In addition to non-academic career exploration, I’m also trying to learn more about continuing on this academic path. I had the opportunity to attend a grant-writing and networking workshop hosted by the National Research Mentorship Network (NRMN). This was the first professional development workshop I’ve ever attended and, despite how much I’ve been questioning my career choices lately, it actually reinvigorated my desire to become a college professor. The NRMN is an organization dedicated to helping students, postdocs and early-career researchers navigate a career in science, and the networking advice I learned here would have been really helpful for the career fair. (It turns out that networking is really just making new friends, just in a professional context, and thinking about it in this way helped me get over the awkwardness I was drowning in before.)
I also recently attended a seminar about funding research at a liberal arts college. The two seminar speakers were alumni from my current institution, which is more of a “research-intensive/R01” university. While “liberal arts” tends to be code for a “primarily undergraduate teaching” institution, a “research-intensive/R01” institution emphasizes a professor’s research program and ability to nab large R01 grants. Professors at a liberal arts institution might have a heavy teaching load and may mentor many undergraduates in their research labs, while professors at an R01 institution might only teach one course throughout the entire year and may have more postdocs and grad students than undergrads. The undergraduate student population might be different at each type of institution as well; while an R01 university may have a more “traditional” student body, a liberal arts college might have more “non-traditional” or “commuter” students, who take more night and weekend classes and work part-time or even full-time jobs to support themselves. Having been a “non-traditional” student myself, the teaching component at a liberal arts college was very, very appealing, and it was refreshing to hear the speakers talk about how deeply rewarding their jobs are. And, while the speakers acknowledged how tough it can be to secure funding for their research labs, they reassured the audience that it was still possible – an important thing for me to hear at this stage in the game.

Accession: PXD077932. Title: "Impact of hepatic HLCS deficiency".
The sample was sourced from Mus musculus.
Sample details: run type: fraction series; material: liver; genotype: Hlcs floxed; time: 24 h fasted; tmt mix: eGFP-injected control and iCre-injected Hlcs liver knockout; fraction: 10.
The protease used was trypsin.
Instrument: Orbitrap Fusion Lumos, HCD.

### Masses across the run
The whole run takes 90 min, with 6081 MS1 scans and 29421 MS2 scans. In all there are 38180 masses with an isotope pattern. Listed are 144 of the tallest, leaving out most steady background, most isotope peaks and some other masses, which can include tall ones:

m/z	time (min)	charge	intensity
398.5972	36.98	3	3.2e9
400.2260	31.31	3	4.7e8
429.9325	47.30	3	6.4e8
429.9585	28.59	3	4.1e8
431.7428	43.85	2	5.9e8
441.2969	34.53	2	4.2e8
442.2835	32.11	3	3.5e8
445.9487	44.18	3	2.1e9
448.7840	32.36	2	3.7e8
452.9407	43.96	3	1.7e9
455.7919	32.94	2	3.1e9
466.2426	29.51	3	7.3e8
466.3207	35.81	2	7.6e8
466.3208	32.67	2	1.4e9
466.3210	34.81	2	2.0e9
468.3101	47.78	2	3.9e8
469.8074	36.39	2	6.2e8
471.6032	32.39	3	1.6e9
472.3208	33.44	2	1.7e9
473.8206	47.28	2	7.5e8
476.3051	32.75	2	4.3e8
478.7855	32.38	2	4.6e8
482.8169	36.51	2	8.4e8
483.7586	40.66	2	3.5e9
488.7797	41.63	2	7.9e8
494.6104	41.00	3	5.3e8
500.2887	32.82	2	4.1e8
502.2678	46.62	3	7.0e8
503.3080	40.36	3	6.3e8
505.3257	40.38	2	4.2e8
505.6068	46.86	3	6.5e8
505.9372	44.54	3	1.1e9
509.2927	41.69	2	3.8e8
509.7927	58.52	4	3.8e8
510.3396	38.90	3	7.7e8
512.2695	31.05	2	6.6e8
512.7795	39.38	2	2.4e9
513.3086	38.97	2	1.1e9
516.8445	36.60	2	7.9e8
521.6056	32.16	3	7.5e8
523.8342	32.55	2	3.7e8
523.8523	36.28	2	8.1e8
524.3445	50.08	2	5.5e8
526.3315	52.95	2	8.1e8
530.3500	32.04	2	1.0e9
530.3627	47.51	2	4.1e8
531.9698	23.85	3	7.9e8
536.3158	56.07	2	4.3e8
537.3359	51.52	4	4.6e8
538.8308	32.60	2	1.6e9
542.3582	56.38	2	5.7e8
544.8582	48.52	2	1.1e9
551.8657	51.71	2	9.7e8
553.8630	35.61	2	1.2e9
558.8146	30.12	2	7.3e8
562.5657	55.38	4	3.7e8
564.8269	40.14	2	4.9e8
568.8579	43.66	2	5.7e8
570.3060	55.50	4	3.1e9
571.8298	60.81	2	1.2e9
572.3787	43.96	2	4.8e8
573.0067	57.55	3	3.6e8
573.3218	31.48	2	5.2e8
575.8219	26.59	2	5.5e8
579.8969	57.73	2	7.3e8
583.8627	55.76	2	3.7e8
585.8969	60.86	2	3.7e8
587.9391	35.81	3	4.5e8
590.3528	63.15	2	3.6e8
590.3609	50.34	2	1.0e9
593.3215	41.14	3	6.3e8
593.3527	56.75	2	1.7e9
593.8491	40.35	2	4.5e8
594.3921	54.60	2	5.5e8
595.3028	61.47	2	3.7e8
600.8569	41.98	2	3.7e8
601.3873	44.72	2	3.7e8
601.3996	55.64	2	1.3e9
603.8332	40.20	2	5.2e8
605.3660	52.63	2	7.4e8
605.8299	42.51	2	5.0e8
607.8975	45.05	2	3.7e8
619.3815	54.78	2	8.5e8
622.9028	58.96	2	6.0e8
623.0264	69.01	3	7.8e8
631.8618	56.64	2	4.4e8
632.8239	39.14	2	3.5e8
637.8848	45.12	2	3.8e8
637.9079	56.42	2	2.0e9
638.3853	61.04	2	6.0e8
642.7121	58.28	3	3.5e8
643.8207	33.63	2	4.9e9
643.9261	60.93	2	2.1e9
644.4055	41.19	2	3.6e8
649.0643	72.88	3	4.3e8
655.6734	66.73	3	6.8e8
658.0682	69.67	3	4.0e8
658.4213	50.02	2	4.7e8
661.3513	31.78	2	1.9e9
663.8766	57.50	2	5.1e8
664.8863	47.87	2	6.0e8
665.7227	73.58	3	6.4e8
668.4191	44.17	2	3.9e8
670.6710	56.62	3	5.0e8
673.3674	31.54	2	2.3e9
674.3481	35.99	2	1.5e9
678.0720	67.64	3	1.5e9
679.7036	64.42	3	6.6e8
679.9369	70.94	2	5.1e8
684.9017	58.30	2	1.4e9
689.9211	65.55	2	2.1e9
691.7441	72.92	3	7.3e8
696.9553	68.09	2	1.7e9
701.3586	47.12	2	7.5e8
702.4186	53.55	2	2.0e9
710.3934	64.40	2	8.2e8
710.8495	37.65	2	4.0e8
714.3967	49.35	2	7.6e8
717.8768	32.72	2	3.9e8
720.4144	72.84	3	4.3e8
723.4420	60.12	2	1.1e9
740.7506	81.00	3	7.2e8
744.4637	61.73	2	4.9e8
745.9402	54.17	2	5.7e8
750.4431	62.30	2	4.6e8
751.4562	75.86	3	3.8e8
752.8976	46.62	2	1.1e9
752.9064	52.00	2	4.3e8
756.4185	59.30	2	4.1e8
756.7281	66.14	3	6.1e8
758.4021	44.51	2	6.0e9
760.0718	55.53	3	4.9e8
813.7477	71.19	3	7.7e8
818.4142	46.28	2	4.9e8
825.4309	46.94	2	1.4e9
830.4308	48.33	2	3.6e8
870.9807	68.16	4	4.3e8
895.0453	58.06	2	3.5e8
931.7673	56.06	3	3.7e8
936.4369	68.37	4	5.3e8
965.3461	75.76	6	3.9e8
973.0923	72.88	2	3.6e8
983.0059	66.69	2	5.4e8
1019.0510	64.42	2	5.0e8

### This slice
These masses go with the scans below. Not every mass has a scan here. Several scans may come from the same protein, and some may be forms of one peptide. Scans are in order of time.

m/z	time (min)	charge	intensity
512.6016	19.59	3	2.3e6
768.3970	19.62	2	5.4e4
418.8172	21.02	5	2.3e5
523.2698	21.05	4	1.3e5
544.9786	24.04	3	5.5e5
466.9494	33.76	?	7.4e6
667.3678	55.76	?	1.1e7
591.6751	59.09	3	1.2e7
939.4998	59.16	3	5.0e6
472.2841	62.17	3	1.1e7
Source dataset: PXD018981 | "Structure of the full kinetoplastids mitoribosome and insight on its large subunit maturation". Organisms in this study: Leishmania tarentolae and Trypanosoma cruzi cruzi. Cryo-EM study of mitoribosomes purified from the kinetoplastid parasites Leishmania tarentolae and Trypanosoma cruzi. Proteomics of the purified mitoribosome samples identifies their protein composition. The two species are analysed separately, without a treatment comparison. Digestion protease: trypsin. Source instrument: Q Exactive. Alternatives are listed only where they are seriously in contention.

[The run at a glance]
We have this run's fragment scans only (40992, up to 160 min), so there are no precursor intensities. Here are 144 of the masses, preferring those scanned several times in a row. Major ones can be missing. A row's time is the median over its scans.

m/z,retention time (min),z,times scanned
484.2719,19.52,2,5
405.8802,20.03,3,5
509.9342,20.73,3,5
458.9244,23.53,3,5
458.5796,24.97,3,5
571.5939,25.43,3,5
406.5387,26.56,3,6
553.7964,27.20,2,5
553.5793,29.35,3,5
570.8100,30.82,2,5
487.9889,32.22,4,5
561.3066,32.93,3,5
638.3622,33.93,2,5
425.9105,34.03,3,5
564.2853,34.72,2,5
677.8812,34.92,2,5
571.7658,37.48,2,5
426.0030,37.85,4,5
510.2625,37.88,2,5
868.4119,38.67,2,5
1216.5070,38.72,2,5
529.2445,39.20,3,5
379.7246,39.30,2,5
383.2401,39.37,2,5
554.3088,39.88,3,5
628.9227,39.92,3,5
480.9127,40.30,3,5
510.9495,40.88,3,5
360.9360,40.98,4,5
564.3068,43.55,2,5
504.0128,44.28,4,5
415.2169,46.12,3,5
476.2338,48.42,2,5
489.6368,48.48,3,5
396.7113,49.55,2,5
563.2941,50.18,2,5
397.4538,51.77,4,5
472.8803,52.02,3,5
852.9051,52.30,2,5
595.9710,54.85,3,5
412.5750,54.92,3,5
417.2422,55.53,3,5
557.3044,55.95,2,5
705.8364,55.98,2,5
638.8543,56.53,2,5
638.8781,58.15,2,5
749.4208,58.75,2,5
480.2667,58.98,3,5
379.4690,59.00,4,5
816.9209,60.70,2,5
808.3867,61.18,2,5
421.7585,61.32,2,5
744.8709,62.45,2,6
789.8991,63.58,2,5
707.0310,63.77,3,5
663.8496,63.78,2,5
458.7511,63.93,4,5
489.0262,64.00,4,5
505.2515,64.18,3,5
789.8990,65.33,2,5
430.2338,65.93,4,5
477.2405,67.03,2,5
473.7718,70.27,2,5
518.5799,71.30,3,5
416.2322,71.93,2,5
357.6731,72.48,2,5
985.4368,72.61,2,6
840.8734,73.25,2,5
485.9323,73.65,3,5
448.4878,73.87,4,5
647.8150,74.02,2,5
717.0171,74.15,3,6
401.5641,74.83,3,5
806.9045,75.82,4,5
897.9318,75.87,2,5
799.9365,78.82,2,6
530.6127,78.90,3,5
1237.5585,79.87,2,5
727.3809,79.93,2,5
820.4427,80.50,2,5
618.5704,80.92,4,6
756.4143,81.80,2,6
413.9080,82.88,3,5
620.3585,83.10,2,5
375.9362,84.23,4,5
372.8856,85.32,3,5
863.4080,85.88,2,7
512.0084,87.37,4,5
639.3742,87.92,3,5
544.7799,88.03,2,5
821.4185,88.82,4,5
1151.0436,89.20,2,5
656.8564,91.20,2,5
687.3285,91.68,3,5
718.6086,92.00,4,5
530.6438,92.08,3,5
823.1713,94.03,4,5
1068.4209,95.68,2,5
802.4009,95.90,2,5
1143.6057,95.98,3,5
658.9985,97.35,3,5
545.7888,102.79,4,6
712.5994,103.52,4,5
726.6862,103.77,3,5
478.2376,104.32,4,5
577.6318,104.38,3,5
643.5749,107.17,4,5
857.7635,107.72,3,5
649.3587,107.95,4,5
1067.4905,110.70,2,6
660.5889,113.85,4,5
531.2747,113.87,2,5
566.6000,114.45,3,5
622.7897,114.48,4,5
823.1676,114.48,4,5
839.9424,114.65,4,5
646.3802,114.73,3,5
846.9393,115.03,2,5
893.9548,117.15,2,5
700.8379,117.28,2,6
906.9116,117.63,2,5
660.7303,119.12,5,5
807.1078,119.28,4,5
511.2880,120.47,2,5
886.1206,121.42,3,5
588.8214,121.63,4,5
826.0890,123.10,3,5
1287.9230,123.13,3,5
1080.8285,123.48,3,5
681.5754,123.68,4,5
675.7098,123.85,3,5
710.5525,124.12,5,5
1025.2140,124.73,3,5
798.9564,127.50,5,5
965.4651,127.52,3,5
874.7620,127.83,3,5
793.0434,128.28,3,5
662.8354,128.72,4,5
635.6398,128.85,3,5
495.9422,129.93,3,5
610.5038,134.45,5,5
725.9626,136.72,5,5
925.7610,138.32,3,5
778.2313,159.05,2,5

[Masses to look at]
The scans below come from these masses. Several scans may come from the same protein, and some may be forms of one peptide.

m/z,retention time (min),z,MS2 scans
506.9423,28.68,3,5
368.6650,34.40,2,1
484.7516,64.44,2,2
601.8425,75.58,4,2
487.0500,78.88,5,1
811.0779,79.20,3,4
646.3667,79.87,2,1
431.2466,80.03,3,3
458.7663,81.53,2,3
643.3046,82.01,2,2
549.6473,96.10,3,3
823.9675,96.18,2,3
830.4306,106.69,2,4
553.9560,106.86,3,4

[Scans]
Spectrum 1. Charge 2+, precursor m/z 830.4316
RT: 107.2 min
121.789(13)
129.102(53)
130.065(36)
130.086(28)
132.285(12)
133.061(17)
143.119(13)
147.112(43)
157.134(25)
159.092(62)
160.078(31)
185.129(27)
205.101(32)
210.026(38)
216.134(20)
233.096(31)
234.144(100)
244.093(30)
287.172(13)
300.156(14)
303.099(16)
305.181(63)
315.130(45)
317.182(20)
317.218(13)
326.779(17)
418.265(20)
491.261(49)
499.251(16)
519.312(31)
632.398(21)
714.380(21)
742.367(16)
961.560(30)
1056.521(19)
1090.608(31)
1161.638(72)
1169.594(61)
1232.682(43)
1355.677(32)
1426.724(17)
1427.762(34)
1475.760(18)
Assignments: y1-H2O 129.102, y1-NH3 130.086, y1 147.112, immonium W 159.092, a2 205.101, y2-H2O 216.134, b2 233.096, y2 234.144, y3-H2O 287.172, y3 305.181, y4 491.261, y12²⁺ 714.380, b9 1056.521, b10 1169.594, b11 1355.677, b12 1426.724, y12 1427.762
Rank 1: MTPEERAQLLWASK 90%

Attending all these career development workshops, seminars, and various other functions has been pretty time-consuming, which is why I never tried to attend these kinds of things in the past. But it’s important to be sure that either this career path I’m currently on is really something that will make me happy in the long run, or that there’s something even more rewarding out there that I can achieve. No matter what I land on, recent events have reaffirmed my belief in the value of basic research and the importance of science in our lives. It’s disheartening to think that our government wouldn’t want to invest more in all the innovation and discovery that basic research can provide. Maybe it’s still so soon after the election, but science advocacy is something I am finding myself more and more passionate about. Maybe a career in science policy is worth looking into, too!